My favorite poster ever is a photograph of a little Girl Scout, standing in her crisp green uniform with a victorious smirk on her face. In the background is a house completely ablaze. The caption?
“Maybe Next Time You’ll Buy the (bleeping) Cookies.”
Pure genius. Because as adorable as she is, the wee Girl Scout, her uniform impeccable with a vest cluttered with badges for all sorts of heroics AND weaving, is pretty single-minded this time of year.
They are perkily persistent.
Never miss a local story.
“Girl Scout cookies!” And, then, if you keep walking, “GIRL SCOUT COOKIES!” Yes, well, it wouldn’t hurt to look now, would it?
“How many boxes?” the world’s most adorable salesperson asks me. I am poised to say, “Just one” but there’s something in her eyes. Something that seems to say, “That’s a nice car you got there. Be a shame if something were to happen to it …” Would she ask me: “What’s it going to take to get you to drive off with multiple boxes of cookies TODAY?”
I think hard. “Four?”
And, then, without taking her eyes off me, she tilts her head ever so slightly toward a roundish woman cowering in the background and says:
“Mom, get some more out of the van.” She makes change quickly, thanks me and dismisses me for another “mark” hovering near a tantalizing pyramid of Caramel dLites.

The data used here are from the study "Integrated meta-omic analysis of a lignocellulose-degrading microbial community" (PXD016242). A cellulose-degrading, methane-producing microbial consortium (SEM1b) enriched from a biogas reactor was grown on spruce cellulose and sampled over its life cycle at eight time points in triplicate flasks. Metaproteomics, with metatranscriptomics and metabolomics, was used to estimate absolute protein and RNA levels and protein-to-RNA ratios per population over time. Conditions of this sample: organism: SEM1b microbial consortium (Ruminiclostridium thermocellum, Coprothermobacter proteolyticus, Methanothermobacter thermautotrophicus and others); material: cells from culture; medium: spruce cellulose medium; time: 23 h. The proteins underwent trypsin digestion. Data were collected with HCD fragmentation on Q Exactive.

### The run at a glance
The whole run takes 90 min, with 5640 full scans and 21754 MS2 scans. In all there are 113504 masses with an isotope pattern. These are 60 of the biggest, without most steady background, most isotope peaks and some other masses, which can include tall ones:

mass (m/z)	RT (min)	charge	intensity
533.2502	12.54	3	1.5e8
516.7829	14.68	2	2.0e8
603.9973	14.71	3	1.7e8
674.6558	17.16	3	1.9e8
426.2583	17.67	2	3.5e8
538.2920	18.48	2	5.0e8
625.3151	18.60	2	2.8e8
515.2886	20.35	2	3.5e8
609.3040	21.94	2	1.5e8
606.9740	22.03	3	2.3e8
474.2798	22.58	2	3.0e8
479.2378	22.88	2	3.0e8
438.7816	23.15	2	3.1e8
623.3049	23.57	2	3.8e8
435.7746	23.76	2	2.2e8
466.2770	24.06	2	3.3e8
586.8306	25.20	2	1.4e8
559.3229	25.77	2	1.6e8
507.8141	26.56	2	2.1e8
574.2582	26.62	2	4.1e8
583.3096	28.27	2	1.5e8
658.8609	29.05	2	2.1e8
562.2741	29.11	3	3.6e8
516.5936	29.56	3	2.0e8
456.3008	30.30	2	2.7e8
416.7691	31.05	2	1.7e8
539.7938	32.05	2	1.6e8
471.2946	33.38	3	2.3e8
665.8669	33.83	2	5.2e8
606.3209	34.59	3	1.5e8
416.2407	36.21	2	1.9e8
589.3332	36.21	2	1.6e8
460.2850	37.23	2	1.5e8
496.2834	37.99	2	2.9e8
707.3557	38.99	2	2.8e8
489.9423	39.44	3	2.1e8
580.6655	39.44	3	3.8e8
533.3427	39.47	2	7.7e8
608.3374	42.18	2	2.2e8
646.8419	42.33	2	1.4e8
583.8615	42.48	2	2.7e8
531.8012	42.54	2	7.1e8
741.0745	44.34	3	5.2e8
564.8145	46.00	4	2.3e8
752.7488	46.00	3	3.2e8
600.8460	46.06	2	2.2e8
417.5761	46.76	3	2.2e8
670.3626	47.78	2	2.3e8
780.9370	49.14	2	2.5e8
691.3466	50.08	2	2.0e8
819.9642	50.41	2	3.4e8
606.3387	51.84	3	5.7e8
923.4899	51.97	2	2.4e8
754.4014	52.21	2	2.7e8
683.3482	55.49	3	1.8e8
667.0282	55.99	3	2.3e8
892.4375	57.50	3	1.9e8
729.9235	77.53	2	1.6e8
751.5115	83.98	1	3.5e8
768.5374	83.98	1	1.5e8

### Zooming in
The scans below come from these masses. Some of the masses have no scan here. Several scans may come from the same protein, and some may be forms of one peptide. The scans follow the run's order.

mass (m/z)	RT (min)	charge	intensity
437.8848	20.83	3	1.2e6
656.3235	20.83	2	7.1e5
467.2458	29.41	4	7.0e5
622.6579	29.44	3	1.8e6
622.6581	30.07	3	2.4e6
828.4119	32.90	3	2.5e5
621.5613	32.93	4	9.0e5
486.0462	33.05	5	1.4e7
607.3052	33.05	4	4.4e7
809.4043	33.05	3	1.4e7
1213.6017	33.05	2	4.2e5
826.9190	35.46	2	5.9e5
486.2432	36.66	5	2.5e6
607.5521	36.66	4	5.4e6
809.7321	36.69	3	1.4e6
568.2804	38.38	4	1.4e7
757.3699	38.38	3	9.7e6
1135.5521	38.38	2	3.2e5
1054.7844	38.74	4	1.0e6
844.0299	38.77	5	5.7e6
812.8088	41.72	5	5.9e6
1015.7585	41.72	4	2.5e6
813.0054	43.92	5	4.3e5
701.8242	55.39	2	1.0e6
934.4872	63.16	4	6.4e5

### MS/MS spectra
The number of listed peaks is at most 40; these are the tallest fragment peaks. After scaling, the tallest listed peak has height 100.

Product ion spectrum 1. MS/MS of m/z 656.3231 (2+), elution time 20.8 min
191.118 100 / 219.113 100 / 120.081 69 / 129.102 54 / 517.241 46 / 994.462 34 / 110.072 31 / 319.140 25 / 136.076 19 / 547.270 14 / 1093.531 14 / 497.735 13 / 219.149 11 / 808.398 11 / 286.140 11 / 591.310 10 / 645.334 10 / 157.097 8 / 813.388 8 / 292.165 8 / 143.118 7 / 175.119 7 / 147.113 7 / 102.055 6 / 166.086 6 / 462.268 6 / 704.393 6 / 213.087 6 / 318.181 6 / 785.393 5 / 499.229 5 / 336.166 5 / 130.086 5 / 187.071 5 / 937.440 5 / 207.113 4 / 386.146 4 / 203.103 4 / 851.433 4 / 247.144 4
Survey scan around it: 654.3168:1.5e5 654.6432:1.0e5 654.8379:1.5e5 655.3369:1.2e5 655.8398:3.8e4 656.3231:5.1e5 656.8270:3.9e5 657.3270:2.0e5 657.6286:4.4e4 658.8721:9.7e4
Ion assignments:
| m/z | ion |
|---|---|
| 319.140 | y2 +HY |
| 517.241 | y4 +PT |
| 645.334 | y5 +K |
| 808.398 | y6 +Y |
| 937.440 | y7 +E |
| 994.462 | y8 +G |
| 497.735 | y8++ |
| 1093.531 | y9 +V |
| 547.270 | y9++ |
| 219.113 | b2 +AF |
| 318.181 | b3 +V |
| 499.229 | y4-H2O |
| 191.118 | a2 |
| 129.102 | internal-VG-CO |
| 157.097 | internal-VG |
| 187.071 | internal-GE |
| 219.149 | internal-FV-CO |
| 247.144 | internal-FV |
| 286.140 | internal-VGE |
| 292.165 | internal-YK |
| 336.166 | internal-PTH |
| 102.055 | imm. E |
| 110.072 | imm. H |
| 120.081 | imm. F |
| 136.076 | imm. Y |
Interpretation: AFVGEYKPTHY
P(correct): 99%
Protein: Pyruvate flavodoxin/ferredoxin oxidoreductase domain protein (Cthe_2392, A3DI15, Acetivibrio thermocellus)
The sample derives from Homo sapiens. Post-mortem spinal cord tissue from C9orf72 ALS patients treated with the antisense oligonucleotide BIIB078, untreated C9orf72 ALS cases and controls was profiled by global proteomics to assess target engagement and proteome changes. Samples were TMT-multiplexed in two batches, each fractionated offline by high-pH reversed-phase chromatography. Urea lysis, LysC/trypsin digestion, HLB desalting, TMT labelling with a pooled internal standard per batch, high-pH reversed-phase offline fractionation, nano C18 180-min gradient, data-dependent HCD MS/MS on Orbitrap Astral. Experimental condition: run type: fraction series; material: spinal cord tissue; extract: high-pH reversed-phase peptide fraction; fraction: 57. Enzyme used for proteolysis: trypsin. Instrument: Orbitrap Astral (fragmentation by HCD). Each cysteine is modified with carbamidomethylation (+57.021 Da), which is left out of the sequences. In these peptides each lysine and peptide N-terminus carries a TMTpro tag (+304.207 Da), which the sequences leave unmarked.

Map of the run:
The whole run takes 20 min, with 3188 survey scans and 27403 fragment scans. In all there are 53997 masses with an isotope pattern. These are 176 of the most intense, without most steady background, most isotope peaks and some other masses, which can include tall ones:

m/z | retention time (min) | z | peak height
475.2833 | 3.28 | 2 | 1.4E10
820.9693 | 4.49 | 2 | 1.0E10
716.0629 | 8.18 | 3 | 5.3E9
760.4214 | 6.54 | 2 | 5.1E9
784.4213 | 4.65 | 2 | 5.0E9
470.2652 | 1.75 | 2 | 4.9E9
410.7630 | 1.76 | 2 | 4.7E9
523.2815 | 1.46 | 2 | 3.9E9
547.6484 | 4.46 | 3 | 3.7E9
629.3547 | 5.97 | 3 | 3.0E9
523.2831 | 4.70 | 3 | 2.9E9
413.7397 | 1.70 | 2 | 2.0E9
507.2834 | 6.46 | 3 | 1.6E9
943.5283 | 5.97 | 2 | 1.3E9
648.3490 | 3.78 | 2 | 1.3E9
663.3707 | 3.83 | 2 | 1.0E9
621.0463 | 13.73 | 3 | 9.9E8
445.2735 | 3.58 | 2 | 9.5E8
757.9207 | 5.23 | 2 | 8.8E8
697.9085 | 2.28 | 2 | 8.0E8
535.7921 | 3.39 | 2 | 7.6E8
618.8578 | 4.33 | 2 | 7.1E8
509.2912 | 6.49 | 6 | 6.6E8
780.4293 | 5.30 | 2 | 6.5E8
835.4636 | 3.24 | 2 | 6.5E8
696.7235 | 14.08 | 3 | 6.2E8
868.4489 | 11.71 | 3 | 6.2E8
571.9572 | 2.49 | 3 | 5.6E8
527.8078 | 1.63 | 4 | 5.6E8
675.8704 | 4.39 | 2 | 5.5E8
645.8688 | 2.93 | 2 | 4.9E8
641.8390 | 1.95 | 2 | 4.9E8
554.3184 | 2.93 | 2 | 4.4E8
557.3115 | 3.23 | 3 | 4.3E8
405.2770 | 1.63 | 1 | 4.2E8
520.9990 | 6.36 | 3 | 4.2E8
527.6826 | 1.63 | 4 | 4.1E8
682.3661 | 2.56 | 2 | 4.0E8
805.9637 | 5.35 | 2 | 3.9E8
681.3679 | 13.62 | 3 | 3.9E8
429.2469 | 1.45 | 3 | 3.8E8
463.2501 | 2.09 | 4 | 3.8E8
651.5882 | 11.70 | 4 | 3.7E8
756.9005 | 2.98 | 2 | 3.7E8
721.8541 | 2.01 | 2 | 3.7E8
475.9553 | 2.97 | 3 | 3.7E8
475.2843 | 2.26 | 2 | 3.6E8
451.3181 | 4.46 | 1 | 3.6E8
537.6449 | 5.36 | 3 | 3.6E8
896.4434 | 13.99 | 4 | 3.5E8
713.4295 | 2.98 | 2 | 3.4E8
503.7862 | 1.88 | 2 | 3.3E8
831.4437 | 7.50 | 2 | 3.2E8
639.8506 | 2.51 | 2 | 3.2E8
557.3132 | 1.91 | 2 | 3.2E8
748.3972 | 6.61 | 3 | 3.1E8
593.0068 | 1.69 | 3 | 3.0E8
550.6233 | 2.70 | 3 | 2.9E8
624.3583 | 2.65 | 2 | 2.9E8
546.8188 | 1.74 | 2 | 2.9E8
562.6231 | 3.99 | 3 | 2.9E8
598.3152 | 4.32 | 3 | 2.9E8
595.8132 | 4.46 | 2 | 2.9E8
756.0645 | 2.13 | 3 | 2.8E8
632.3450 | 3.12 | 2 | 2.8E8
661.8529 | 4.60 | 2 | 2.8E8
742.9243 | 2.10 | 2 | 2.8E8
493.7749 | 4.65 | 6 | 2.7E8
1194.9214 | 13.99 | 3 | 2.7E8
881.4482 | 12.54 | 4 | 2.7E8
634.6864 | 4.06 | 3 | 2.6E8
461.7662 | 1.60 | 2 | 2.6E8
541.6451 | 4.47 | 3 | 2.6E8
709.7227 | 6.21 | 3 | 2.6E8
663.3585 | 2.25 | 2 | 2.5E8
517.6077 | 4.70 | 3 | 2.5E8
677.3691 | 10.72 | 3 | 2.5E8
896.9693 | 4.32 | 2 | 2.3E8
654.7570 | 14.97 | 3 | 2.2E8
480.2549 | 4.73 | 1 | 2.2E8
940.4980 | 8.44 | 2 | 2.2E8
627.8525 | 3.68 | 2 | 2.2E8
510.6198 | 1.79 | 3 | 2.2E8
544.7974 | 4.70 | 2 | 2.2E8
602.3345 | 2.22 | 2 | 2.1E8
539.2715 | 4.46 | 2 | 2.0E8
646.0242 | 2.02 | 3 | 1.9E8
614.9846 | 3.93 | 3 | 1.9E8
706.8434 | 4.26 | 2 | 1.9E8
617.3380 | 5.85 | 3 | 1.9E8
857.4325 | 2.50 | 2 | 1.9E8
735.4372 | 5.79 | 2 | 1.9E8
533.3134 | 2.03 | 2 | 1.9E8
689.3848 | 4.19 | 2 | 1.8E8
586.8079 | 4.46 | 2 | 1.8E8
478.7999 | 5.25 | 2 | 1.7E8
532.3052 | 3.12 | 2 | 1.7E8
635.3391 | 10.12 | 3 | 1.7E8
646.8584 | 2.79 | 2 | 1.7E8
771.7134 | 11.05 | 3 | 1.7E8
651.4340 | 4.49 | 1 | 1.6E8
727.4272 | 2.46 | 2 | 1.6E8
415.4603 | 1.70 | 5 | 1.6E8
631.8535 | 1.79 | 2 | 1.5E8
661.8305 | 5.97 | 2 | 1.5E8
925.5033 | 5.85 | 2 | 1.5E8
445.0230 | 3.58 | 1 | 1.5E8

This year, it’s the Lemonades that got me. I bought one box, then another and finally a third. On Saturday. Last year, it was the Thin Mints (the perennial No. 1 best-seller, you know), which I stash in the freezer for yearlong consumption. Last year, when my usual sources dried up, I actually resorted to arranging a “buy” with a mother I don’t even know on Facebook. She was a lovely woman but I couldn’t help but think that while it’s not exactly illegal, it feels a little sketchy to arrange cookie buys with strangers.
Thank heavens I just discovered the Girl Scout cookie-finder app, which, yes, I have now downloaded on my phone. Using GPS technology, you are guided to where the cookies are closest using “an improved cookie-finding algorithm.” Guess cancer cures can wait. We need our cookies, am I right?
The whole Girl Scout cookie operation is weird if you think about it.
They operate like those shifty types who unroll tarps covered in Rolex watches (fakes, I assume), talk quickly and insistently and when you go back an hour later, there’s no sign of them. It’s as if the cookie rapture has come and they are all gone.
Obviously, the cookies are tasty and at $3.50 a box in my area, pretty reasonable. But it’s the notion that you can’t get them all the time that makes them so desirable. It’s all about the excitement of the chase, the special pleasure of delayed gratification. I imagine it’s the same way some people might feel about an elusive lover who finally surrenders to your advances or, possibly, the McRib.